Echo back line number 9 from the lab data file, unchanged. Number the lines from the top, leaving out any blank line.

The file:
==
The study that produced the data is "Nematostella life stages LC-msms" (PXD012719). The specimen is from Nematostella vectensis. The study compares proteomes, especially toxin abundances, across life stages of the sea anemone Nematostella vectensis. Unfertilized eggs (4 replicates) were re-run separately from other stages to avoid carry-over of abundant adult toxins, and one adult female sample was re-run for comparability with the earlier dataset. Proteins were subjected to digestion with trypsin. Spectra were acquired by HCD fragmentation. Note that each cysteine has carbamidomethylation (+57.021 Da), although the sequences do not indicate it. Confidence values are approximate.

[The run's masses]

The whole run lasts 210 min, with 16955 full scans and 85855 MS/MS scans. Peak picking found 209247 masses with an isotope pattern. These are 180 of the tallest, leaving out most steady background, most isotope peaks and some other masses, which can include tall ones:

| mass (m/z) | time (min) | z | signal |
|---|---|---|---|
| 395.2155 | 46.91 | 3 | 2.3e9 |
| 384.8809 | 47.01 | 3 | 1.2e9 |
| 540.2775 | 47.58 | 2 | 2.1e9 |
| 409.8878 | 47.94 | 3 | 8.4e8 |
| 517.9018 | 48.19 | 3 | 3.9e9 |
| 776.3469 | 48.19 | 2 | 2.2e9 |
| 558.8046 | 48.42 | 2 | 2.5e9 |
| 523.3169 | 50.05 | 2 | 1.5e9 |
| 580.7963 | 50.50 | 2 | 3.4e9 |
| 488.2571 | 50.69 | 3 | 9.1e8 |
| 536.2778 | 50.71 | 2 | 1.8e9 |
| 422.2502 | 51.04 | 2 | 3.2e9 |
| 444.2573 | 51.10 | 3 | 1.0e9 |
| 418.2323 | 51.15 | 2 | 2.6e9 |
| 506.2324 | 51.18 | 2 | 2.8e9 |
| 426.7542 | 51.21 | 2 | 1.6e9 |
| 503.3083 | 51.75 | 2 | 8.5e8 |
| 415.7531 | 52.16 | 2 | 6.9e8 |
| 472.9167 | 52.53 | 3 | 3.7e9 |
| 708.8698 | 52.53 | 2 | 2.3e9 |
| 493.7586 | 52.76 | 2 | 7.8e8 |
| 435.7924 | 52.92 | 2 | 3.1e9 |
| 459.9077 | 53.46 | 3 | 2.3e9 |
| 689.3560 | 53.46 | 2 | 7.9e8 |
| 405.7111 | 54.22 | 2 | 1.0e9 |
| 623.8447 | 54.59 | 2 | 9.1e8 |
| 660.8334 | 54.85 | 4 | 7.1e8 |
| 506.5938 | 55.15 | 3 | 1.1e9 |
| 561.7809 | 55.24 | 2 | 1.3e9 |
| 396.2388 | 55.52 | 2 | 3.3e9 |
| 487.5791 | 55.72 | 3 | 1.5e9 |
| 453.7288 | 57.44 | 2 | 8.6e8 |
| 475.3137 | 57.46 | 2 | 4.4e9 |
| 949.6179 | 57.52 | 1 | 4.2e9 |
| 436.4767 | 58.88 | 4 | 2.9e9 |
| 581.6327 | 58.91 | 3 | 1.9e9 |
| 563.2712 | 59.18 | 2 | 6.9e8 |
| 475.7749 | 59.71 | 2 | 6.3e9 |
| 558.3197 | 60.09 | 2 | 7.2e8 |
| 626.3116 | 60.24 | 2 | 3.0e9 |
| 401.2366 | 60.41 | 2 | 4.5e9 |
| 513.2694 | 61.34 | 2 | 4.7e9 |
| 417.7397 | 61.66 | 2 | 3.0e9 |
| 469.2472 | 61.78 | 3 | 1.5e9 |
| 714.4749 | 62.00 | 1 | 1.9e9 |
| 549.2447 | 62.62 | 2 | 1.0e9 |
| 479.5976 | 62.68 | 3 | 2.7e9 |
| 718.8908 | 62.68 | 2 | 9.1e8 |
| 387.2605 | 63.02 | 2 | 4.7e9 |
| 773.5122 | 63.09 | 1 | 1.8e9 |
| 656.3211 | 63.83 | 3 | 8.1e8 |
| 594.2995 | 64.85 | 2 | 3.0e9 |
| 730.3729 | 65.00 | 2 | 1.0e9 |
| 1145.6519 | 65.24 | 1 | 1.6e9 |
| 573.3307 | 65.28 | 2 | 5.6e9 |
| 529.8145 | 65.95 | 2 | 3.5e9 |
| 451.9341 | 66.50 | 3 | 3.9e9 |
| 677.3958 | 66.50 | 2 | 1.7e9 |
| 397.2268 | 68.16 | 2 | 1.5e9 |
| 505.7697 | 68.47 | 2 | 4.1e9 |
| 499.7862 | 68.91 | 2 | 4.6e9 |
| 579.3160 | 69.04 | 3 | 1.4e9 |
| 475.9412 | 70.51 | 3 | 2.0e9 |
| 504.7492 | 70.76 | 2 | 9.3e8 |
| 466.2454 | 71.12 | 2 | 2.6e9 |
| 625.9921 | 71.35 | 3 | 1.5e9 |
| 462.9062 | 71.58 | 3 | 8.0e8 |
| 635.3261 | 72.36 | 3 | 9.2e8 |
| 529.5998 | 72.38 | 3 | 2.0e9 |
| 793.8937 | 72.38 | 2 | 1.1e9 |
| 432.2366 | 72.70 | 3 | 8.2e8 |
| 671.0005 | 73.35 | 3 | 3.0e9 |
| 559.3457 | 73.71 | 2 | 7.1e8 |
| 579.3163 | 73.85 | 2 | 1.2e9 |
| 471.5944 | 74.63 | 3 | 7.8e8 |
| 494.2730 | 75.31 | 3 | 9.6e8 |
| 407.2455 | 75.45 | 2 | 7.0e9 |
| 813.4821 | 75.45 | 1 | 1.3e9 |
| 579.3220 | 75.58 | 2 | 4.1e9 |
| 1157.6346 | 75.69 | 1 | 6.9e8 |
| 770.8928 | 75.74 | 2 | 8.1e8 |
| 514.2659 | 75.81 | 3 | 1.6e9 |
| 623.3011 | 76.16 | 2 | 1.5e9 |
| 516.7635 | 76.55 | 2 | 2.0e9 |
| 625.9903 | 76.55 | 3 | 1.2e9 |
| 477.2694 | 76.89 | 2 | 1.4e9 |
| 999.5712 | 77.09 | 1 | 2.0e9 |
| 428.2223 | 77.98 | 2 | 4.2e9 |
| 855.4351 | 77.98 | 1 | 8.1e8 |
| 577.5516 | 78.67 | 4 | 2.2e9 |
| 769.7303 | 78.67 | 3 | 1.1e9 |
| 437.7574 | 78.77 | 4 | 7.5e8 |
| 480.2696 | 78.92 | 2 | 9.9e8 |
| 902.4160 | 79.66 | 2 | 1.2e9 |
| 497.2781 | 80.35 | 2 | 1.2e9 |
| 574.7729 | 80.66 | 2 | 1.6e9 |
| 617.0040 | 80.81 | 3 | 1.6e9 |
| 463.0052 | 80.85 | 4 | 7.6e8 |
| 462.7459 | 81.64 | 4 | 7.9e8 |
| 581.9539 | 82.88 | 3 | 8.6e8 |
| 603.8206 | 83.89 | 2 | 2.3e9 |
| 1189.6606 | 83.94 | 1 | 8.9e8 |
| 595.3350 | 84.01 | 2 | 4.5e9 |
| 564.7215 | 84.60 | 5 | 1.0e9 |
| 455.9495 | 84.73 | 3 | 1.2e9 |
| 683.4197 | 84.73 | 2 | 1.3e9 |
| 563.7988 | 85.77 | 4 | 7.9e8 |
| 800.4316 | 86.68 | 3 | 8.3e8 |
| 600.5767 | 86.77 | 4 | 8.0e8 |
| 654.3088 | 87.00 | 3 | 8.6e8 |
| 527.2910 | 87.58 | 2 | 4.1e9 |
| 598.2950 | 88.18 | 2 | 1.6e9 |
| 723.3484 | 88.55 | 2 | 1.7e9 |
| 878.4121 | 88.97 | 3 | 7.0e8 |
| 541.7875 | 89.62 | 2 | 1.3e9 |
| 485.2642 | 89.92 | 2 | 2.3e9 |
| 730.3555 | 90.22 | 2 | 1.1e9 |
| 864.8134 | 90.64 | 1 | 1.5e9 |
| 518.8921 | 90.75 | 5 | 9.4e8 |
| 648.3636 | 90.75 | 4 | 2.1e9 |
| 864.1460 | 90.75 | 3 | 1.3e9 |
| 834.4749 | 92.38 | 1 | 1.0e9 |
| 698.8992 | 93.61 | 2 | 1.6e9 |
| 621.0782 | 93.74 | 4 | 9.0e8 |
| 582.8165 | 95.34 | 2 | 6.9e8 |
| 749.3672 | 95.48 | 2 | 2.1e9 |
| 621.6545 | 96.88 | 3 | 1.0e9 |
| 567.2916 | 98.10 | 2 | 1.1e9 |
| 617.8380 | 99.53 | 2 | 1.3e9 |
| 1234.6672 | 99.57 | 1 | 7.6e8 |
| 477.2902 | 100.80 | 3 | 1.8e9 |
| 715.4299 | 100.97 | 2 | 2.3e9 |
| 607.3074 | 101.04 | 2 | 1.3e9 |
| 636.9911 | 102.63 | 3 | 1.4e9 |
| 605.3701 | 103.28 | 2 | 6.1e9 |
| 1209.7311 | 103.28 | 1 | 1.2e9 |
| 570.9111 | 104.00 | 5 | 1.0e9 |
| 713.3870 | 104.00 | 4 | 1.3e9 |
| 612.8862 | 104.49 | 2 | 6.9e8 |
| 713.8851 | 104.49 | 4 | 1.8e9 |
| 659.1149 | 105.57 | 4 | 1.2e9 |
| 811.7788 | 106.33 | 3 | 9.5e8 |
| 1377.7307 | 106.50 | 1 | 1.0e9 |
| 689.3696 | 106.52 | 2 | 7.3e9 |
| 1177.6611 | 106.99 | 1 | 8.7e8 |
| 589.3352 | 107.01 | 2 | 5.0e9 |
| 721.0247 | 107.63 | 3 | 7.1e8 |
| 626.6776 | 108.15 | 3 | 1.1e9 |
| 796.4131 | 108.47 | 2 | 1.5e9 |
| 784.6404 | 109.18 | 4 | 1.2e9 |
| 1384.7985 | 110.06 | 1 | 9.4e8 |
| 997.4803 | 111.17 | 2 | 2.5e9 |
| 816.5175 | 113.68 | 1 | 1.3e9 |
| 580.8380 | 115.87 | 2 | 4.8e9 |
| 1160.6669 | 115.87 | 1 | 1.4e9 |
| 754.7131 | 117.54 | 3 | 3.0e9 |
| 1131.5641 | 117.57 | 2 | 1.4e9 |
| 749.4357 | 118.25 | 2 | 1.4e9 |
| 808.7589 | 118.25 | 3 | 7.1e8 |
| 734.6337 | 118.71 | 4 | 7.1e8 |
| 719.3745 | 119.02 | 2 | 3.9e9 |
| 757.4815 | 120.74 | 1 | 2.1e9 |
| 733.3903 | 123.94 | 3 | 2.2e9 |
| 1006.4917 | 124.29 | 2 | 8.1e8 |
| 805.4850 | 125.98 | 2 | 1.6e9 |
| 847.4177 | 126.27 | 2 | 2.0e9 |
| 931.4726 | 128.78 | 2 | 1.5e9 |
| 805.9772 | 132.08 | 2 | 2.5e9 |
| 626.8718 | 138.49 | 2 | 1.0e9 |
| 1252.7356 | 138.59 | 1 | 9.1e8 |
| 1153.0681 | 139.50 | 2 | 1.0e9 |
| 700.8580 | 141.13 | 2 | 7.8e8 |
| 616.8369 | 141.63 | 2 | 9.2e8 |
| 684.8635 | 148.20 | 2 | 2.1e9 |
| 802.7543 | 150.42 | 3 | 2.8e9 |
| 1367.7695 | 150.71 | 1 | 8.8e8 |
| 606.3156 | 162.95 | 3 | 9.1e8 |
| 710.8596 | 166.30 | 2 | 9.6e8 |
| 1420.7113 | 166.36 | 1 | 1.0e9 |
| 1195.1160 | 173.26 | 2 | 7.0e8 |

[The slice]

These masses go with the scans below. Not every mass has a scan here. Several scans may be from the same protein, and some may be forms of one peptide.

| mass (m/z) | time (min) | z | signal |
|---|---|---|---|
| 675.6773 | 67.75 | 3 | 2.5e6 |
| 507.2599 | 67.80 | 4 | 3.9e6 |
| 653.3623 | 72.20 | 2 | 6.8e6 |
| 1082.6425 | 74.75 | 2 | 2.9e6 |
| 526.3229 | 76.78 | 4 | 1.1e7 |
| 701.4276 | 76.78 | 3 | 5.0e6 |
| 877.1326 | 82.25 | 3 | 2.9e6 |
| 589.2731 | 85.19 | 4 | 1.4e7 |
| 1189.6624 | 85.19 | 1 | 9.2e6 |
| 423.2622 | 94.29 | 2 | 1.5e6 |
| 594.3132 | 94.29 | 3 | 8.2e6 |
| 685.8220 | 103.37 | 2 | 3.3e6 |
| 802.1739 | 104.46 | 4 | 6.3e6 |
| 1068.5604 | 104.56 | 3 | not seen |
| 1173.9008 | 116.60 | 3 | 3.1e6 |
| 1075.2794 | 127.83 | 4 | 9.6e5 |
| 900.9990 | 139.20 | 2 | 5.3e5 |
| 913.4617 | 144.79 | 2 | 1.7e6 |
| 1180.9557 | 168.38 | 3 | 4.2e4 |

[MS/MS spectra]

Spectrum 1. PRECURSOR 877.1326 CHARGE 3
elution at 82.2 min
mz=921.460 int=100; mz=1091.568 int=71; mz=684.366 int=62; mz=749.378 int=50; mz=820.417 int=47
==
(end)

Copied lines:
| 409.8878 | 47.94 | 3 | 8.4e8 |